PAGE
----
China Leads the World in Mobile Video & Social Commerce

China is really exciting not just for Douyin but for all the social commerce happening there, apps like Mogu. China’s IPO movement and equity golden age has started as Kuaishou has decided on a Hong Kong IPO. Many western readers might not even know about Kuaishou.

Kuaishou is a Chinese video-sharing mobile app developed by Beijing Kuaishou Technology Co., Ltd, with a particularly strong user base among users outside of China’s Tier 1 cities. What does it matter? It’s Tencent backed, and the challenger to Douyin (TikTok in China) by ByteDance.

Valued at over US$30 billion, the company is targeting a listing in early 2021. Previously in 2019 it was considering a NYSE IPO, but things have changed. China is Kuaishou’s main market, and the app doesn’t have a presence in the U.S.

Kuaishou was most recently valued at $28 billion but today it’s likely worth around $36 billion. It is China’s original short-video king, and it now hosts ‘little shops’ and live streaming. China has undergone a “social commerce” revolution since the arrival of Covid-19 and it’s meant that China is 10 years ahead of the U.S. in live-streaming and its connection to E-commerce. In fact Chinese shoppers have been more mobile native for years so this is just a natural development.

Local media has reported that Kuaishou has hired Morgan Stanley, China Renaissance and Bank of America as bankers for the deal. Founded in 2011, Beijing-based Kuaishou was first created as a GIF generator app under the name GIF Kuaishou, which means “GIF Quick Hand” in Chinese.

It wasn’t until November 2012 that Kuaishou pivoted from being a utility into a short-form video social platform, which targeted users in lower-tier cities. It’s been a very smart strategy.

From then on, the Beijing-based platform became known simply as Kuaishou, or Kwai outside China. If you thought TikTok was goofy, Kuaishou has some pretty weird content that goes viral for sometimes the wrong reasons.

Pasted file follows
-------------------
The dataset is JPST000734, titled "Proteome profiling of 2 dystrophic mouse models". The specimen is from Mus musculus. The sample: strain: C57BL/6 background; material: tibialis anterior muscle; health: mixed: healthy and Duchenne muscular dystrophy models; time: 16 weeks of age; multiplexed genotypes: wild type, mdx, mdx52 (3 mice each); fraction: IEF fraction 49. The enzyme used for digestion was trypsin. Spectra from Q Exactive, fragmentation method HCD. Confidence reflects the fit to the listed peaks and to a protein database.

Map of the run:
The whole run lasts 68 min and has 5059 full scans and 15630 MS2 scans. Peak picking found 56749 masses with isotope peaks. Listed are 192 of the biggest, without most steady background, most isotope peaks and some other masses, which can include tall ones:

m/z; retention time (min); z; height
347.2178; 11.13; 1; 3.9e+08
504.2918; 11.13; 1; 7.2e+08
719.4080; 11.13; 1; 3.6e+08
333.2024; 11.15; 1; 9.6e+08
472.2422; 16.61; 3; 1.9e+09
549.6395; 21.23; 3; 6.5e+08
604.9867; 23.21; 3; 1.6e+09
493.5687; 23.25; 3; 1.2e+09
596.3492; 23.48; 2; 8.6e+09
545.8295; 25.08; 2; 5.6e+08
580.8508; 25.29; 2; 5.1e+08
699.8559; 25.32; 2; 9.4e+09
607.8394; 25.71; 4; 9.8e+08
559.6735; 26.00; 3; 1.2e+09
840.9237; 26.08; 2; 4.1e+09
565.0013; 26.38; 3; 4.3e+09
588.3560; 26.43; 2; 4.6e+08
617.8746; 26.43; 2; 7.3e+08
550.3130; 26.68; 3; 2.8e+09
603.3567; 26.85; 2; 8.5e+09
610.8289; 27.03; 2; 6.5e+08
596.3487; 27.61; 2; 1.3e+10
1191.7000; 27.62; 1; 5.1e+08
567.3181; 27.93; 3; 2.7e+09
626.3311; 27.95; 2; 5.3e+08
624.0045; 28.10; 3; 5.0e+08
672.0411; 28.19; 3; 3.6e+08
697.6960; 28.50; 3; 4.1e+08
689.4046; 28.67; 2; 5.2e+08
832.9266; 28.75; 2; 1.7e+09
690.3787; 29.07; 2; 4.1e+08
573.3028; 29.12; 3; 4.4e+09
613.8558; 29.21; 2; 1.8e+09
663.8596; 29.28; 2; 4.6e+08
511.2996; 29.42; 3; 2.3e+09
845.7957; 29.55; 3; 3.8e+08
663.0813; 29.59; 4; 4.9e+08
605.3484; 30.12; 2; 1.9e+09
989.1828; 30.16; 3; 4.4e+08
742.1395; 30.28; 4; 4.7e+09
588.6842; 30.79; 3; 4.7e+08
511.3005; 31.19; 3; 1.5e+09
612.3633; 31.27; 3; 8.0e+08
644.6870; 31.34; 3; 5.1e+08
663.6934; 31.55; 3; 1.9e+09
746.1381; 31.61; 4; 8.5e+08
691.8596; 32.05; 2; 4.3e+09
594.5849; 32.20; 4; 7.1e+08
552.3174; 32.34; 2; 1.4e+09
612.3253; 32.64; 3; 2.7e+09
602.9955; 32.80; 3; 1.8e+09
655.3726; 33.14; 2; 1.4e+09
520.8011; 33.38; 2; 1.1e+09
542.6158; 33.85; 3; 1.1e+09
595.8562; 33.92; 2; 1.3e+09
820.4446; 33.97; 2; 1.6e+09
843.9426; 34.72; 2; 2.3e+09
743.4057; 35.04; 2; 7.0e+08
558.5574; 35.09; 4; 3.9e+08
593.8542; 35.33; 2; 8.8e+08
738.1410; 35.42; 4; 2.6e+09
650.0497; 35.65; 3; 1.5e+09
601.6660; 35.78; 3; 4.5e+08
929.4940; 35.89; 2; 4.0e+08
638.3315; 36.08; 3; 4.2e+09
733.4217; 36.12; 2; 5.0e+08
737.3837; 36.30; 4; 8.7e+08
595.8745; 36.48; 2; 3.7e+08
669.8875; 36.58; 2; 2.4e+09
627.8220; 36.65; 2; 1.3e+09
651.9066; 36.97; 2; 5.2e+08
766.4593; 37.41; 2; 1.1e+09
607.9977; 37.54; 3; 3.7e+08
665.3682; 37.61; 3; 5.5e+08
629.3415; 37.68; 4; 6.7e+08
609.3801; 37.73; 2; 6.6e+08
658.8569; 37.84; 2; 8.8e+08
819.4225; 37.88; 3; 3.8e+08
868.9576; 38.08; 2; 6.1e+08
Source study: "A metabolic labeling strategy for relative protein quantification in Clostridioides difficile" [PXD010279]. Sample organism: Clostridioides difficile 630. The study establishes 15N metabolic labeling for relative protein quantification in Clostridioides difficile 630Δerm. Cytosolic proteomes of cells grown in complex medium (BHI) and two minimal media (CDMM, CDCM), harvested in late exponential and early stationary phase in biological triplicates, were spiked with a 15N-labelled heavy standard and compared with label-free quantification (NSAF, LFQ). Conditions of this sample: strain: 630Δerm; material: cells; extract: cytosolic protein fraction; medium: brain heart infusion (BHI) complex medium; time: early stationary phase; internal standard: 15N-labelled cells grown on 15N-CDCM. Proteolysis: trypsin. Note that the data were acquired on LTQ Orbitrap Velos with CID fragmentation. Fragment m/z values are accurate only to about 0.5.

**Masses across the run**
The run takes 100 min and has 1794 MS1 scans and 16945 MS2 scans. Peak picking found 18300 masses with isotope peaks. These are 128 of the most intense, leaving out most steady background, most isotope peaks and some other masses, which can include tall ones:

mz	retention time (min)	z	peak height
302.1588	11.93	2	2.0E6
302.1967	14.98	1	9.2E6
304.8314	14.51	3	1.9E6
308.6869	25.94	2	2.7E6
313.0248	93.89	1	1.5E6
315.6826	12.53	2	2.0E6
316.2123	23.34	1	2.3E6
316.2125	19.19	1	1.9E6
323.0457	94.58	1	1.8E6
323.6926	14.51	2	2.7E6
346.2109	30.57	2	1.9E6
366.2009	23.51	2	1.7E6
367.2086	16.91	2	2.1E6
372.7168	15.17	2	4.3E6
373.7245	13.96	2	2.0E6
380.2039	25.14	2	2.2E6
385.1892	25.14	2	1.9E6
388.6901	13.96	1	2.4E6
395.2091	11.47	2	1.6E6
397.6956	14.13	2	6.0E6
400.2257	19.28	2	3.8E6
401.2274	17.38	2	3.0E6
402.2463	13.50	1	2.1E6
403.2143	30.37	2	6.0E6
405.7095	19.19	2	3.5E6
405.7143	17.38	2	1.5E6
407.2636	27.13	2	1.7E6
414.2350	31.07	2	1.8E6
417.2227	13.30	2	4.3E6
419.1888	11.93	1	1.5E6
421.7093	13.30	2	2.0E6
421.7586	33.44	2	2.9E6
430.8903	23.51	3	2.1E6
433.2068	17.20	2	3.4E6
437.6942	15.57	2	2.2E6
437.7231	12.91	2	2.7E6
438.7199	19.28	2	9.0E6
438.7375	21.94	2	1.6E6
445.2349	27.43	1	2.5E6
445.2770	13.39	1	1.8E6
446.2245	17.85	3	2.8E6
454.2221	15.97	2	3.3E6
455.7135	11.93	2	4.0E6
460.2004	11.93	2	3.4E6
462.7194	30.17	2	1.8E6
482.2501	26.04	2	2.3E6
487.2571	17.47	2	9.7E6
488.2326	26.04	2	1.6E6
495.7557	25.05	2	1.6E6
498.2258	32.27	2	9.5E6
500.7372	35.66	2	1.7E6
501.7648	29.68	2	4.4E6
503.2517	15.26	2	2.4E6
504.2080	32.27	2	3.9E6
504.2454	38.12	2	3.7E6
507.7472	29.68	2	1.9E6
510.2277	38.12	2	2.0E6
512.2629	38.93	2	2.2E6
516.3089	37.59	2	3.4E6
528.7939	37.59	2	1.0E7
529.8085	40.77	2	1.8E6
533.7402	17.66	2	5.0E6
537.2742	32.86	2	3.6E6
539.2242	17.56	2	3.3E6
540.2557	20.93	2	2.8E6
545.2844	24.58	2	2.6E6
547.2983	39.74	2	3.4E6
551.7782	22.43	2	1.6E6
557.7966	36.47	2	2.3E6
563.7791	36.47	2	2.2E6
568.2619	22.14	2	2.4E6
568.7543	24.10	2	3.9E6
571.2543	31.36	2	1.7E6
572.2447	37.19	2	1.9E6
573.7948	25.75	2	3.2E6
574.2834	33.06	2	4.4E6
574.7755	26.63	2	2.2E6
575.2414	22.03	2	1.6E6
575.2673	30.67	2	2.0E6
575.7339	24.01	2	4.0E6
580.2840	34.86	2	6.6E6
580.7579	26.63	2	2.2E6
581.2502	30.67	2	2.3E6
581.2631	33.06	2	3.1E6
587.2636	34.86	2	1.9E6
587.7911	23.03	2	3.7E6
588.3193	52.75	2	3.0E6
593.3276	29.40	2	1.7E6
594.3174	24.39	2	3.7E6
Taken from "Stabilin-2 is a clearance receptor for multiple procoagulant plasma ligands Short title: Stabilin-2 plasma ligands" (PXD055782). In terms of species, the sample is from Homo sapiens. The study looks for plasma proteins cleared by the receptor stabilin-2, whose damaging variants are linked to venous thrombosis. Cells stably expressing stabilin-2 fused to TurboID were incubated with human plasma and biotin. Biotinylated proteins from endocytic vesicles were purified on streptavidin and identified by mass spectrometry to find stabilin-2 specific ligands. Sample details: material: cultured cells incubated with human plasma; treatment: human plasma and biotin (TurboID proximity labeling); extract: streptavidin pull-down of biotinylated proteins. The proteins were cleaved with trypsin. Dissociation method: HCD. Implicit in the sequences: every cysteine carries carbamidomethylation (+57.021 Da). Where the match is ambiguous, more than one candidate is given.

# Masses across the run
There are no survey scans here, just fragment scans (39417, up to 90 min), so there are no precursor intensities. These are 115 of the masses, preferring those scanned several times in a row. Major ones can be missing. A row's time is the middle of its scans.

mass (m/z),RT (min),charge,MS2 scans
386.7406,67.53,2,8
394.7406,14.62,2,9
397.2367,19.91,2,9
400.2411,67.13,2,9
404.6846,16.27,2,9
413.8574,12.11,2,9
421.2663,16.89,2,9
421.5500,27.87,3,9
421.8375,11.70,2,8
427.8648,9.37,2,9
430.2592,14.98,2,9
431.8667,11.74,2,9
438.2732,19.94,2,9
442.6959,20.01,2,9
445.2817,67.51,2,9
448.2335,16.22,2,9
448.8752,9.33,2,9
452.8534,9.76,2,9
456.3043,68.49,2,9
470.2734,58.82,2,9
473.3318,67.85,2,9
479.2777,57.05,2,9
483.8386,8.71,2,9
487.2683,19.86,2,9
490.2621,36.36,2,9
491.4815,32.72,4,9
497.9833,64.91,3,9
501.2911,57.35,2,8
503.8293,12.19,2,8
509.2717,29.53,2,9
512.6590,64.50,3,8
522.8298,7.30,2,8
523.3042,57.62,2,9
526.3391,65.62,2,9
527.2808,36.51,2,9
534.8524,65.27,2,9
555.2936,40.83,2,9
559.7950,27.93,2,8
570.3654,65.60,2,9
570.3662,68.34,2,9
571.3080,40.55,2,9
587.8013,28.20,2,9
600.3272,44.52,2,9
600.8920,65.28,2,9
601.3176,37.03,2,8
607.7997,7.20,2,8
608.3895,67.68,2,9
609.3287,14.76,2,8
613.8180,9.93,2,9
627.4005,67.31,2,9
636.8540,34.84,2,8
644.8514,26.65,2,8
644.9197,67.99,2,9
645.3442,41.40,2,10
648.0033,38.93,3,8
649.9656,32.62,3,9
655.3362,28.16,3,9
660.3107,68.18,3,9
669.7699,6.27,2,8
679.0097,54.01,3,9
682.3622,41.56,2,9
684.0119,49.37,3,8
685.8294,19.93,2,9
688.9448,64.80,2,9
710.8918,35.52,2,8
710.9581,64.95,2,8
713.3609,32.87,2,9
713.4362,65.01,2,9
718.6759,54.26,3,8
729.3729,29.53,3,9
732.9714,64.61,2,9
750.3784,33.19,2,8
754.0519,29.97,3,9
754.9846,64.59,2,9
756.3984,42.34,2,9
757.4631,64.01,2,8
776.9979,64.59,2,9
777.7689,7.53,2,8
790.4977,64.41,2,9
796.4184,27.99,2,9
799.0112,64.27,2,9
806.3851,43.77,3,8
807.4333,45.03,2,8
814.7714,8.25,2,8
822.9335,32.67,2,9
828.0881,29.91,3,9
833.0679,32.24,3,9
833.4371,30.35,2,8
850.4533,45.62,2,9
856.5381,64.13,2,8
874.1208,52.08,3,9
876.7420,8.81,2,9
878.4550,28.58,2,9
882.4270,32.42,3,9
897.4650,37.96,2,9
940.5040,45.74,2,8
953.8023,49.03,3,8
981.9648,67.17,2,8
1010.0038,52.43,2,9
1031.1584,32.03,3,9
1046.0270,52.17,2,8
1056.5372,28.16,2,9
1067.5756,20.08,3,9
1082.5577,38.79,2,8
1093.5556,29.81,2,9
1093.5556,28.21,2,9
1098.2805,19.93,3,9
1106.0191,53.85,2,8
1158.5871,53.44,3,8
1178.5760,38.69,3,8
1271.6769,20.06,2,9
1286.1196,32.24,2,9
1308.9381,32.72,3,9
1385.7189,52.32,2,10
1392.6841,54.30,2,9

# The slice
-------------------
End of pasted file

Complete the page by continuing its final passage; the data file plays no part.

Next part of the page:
The nine-year-old company, backed by social media and gaming leader Tencent Holdings Ltd, is targeting a valuation of over $50 billion, according to Reuters. I think that’s a pretty crazy valuation since that would put it as valuable as Douyin, which it is not.

Douyin is around twice as big as well. In China, Douyin has ousted Kuaishou as the No. 1 short-video app even though Kuaishou is four years older. Kuaishou surpassed 300 million daily active users in February. In August, Douyin reached 600 million daily active users. This makes these mobile video centric channels pretty awesome in their scale.

Apps like Douyin and Kuaishou are China’s answer to YouTube. While YouTube is all about the Ads, Kuaishou is evolving more tied to E-commerce sales and that can boost China’s E-commerce trio outside of China.

“We see a high conversion rate of Kuaishou users who turn to live-streaming e-commerce on our platform,” said Yu Shuang, vice-president of e-commerce business at Kuaishou, in an email interview by the Post in July.

Meaning “fast hand” in Chinese, Kuaishou’s apps feature miscellaneous user-uploaded videos as well as live-streaming programs through which vendors can promote consumer products. China’s mini-apps, super-apps and now E-commerce streaming apps means its just way more advanced on mobile to connect consumers with products and services.

This was all very obvious years ago with how WeChat evolved, but now younger companies are adding to the layers of Chinese native video convenience in a market-of-everything tied to the attention economy, and not just Ads as is the case with the American internet.

While it doesn’t have the financial backing or virality of ByteDance apps, it’s impressive to see China able to fuel such rapid innovation. Kuaishou established its popularity among users in the country’s smaller cities and rural areas, with people streaming slices of everyday life from harvesting corn to slurping noodles.

It later expanded to include audiences in bigger cities, and content ranging from people playing video games to teenagers lip-syncing songs.

China is just so superior in social commerce and mobile innovation, it’s scary. The future of social media is actionable, and not just about attention, advertising and getting people addicted to apps as the models of Facebook and YouTube have tried to do.

Shopping matters, convenience matters, and China is bringing new things to the table. While Instagram is all about the image and the glamour, Kuaishou is about real people and real products. It’s a stark contrast between American and Chinese culture.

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